We find that the Kroupa IMF does not correctly reproduce the mean durations of our microlensing events, because of the higher contribution of lowmass objects, inducing a deficit of predicted long duration events.
7.4. Limitations of this study
We have made a considerable effort to understand the CMDs and the microlensing data toward directions that have not been examined by other teams. For this reason, we note the limits we encountered during this study to avoid any missinterpretation. Knowledge of the absorption map was one of the most important limitations. Its precision and resolution within the studied fields are parameters that impact the CMD so strongly that we found it necessary to assume (reasonable) systematic and statistical dispersions to understand the observed densities of bright stars. The blending and the 2:3 estimated fraction of binary stars are also other sources of limitation for understanding the CMDs. All of these elements have fortunately a somewhat degenerated impact on the predicted stellar densities; without any correction to the extinctions, we found that the simulated CMDs had too many stars and were bluer than the data, which could be solved with a systematic extinction increase. These limitations impacts mainly the CMDs; the specific observables from microlensing (optical depth and durations) are mainly impacted through the distance distribution of the lenses.
8. Conclusions and perspectives
We have performed a complete simulation of the Galactic structure and the EROS acceptance, which is able to reproduce all the EROS exclusive observations toward the Galactic arms. In this view, we produced a debiased color–magnitude diagram from the Hipparcos catalog to feed our simulation with a realistic stellar population. This population was spatially distributed according to the Besançon Galactic model, and to a simple Galactic mass model including a thin disk and a central bar, with an adjustable thick disk contribution and IMF. Every simulated object was then considered as a potential gravitational lens as well as a potential source to gravitational lensing. Taking into account the dust extinction and EROS detection efficiencies, the observed color–magnitude diagrams and the microlensing optical depths and durations are correctly fitted with both our simple Galactic model (with no thick disk) and the Besançon model. We then used the simulation as a tool to obtain information on the configuration space of the microlensing actors (lens and source distance distributions). The large width found in this way for the source distance distribution validates the concept of “catalog optical depth” by contrast with the usual optical depth to a given distance. This concept is to be used as soon as the sources are widely distributed in distance. Finally, even with the small statistics of microlensing events, we were able to extract interesting constraints on the Galactic parameters – i.e., bar inclination confirmation, disk kinematics, mass function, and hidden matter – that have an impact on the microlensing distributions.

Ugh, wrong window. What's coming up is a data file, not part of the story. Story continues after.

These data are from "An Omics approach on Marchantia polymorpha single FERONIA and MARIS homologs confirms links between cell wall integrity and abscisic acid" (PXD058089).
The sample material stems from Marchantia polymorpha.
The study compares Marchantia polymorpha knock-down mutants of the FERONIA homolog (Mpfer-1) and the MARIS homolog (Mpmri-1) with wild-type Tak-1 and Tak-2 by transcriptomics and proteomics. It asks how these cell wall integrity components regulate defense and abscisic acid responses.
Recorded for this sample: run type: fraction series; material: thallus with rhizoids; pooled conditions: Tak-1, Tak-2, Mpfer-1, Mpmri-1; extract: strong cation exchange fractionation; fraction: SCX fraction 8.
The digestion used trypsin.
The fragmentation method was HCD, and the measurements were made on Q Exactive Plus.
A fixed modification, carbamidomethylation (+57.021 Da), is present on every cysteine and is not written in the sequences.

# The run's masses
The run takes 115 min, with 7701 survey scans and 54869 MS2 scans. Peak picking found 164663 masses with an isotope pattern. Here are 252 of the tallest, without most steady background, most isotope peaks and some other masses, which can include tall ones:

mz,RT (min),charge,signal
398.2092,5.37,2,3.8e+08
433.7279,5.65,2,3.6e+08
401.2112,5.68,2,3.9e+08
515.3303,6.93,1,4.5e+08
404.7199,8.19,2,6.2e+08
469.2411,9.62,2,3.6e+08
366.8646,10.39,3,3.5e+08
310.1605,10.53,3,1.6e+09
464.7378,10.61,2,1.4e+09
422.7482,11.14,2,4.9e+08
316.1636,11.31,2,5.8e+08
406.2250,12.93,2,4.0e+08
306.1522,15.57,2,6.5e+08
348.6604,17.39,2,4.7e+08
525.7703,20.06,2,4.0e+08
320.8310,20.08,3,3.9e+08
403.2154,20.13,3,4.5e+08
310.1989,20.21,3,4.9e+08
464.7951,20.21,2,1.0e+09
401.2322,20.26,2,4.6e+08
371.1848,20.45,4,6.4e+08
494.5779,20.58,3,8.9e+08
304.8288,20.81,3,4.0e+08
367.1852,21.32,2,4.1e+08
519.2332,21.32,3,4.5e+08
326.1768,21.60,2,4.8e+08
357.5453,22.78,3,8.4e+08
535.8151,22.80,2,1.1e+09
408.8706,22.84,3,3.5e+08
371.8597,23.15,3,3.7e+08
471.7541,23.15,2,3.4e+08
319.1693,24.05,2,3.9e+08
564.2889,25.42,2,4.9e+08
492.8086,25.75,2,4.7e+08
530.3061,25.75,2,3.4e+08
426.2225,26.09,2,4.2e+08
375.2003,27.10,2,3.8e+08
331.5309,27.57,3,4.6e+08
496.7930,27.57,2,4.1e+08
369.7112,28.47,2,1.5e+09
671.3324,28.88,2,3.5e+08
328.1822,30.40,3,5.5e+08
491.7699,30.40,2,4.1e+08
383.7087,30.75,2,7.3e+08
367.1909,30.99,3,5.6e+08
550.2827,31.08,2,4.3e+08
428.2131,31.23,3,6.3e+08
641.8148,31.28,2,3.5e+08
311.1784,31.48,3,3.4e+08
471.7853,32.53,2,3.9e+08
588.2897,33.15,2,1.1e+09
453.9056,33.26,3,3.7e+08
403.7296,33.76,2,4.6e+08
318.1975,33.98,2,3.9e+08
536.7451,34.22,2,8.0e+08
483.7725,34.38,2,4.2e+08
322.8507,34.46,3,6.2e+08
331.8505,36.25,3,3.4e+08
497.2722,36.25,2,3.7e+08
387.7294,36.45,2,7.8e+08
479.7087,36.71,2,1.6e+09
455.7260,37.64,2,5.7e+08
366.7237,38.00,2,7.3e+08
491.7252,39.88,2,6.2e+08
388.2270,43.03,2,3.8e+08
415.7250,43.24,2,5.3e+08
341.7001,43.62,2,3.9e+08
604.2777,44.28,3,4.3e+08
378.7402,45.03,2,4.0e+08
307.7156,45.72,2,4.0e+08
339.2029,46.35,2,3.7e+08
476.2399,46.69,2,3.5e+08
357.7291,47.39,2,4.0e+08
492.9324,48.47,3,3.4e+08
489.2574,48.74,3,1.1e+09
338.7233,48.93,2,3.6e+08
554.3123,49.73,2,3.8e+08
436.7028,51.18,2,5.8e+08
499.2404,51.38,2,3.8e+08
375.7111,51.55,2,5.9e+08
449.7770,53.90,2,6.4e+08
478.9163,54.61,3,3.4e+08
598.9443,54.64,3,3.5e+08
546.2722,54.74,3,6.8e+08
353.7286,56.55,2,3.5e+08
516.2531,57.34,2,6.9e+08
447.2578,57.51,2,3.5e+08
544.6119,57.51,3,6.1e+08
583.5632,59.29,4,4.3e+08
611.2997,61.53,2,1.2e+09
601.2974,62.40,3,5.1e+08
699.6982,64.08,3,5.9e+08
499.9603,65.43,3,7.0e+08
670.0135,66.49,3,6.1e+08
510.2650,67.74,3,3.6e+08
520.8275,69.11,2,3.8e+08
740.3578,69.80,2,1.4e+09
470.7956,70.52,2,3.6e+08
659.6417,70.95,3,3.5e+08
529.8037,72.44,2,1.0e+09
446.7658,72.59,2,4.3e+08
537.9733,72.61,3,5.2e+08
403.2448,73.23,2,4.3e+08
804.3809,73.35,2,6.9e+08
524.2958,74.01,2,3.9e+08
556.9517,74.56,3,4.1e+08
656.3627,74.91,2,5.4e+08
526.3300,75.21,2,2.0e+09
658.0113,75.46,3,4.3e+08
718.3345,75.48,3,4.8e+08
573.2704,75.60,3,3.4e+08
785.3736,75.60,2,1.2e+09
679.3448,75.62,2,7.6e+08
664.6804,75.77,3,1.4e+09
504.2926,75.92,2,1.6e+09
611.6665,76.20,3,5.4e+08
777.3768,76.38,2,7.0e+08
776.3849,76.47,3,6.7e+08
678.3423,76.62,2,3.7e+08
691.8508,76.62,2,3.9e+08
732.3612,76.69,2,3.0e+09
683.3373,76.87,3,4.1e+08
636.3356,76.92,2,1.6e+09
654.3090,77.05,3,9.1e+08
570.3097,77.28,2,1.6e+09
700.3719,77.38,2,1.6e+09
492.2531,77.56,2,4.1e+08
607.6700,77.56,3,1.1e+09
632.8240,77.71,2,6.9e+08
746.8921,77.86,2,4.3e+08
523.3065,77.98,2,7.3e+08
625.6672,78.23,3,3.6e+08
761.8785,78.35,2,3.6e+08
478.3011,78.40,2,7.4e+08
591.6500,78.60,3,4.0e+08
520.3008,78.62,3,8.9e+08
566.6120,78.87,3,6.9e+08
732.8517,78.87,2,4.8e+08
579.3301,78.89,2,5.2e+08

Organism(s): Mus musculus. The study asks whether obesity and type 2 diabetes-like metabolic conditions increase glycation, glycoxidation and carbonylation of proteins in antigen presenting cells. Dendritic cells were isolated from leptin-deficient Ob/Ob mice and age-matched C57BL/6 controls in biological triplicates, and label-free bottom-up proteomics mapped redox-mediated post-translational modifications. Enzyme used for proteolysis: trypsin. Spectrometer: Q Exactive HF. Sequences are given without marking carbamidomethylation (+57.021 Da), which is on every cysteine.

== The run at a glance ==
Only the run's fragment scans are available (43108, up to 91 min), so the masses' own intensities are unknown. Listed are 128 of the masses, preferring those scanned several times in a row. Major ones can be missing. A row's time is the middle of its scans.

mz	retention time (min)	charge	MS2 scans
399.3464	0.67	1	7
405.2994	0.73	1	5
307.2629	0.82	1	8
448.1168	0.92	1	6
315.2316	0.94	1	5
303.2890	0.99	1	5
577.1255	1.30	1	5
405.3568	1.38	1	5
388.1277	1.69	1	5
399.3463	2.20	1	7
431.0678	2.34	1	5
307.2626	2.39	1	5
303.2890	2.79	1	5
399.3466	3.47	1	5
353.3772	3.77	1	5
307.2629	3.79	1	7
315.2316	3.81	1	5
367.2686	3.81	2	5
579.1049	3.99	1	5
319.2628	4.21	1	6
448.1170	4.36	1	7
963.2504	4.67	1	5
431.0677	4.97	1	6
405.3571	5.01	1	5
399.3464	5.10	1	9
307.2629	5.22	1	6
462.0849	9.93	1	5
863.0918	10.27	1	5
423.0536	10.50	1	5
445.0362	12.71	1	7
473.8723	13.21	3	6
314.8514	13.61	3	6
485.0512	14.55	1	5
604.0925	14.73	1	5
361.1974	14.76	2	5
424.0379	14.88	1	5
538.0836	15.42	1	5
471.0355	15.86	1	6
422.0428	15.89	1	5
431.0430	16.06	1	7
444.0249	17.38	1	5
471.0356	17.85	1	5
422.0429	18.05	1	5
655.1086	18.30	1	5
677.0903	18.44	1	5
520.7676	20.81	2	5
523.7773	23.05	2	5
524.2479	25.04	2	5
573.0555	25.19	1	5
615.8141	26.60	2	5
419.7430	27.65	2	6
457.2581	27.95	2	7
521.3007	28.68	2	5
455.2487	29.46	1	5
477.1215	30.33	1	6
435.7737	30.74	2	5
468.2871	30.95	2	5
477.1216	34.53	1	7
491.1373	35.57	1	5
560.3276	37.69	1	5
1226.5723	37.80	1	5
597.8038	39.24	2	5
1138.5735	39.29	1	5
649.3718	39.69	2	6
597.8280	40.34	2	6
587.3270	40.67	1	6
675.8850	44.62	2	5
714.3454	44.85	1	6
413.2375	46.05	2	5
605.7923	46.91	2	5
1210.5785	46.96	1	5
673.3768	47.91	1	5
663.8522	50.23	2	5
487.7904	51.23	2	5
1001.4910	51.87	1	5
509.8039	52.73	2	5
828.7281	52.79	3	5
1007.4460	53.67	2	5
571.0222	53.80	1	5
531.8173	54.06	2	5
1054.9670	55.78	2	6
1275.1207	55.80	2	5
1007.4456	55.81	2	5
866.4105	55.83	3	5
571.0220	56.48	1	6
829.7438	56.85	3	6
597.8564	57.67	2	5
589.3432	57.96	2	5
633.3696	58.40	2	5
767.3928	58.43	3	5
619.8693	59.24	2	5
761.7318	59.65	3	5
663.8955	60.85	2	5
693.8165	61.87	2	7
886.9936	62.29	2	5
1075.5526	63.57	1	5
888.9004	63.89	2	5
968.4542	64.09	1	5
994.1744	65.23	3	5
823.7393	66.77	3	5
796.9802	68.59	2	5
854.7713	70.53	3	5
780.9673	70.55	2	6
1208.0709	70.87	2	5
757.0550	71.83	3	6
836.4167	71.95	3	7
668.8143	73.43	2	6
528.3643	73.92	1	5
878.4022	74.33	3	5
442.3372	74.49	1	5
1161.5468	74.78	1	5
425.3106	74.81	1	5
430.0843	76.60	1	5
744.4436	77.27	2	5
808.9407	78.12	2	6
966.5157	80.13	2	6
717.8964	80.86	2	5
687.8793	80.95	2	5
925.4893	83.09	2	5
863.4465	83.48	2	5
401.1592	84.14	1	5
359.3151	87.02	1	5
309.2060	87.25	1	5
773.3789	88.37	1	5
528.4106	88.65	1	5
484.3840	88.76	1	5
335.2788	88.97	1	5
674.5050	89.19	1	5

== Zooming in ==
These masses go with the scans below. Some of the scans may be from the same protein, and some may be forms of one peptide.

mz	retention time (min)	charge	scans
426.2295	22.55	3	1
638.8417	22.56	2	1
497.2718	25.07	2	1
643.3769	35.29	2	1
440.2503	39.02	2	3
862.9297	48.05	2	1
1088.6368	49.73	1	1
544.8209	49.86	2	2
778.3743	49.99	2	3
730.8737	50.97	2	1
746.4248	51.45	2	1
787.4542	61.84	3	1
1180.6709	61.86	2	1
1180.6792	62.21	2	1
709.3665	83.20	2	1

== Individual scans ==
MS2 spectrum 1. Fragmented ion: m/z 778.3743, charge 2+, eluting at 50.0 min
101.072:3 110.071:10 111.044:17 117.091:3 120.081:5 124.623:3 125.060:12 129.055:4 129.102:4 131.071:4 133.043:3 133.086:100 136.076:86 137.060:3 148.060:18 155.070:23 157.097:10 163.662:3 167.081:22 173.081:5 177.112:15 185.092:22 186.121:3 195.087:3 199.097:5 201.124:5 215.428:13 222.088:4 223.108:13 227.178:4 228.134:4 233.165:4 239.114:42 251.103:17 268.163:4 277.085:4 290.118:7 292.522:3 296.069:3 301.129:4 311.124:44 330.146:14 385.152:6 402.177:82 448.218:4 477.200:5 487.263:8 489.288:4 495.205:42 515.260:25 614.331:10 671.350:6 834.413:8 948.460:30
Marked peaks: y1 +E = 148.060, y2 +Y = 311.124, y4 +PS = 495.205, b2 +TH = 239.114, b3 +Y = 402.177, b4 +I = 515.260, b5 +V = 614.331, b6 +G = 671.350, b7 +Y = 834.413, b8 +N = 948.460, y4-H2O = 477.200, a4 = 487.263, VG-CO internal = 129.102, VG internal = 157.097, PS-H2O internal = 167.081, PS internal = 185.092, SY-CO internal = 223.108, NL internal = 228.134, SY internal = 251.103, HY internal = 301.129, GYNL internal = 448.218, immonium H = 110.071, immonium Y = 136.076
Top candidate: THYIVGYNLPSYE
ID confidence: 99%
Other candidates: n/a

The running VISTA Variables in the Via Lactea (VVV) survey, which is monitoring stars within the Galactic plane in IR, is well suited to enlarge the field of view within the Galactic plane, by searching for microlensing in dusty regions. This survey should be able to better constrain the parameters mentioned above, with promising perpectives such as measuring the mass function in areas other than the solar neighborhood. The Large Synoptic Survey Telescope (LSST) will also have the capability to monitor a wide domain of the Galactic plane for microlensing, but only limited to the clear windows, free from large dust column densities.
Acknowledgments
This research was supported by the Perimeter Institute for Theoretical Physics and the John Templeton Foundation. Research at the Perimeter Institute was supported by the Government of Canada through Industry Canada and by the Province of Ontario through the Ministry of Economic Development and Innovation.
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Appendix A: Producing a local debiased CMD from the HIPPARCOS catalog
The Hipparcos catalog provides equatorial coordinates (α,δ), apparent magnitudes V_{J} (=V), color indexes (B − V)_{J}, (V − I), and parallaxes π. To produce a local color–magnitude diagram, we calculate the absolute magnitudes M from the relative magnitudes and from the parallax, neglecting the local absorption. Figure A.1 shows the distribution of these absolute magnitudes M_{V} and M_{I} as a function of the distance for the catalogued stars. It has been established (Jahreiss & Wielen 1997) that the Hipparcos catalog is complete until apparent visual magnitude V = 7.5, i.e., above the red curves of Fig. A.1. This means that for a given absolute magnitude M_{V}, the catalog is complete up to the distance d_{c}(M_{V}) associated with the distance modulus μ_{c} = 7.5 − M_{V}; for example, within 50 pc the catalog is complete up to M_{V} = 4.0, which corresponds approximately to M_{I} = 3.1. Since we want to estimate the local CMD, we considered only those objects closer than 50 pc to avoid bias due to the very fast density variations with the distance to the Galactic plane. Figure A.2 shows the full HipparcosTycho M_{I} versus V − I distribution and the distribution limited to stars within 50 pc (in red). It is clear that the full catalog is strongly biased in favor of bright (remote) objects.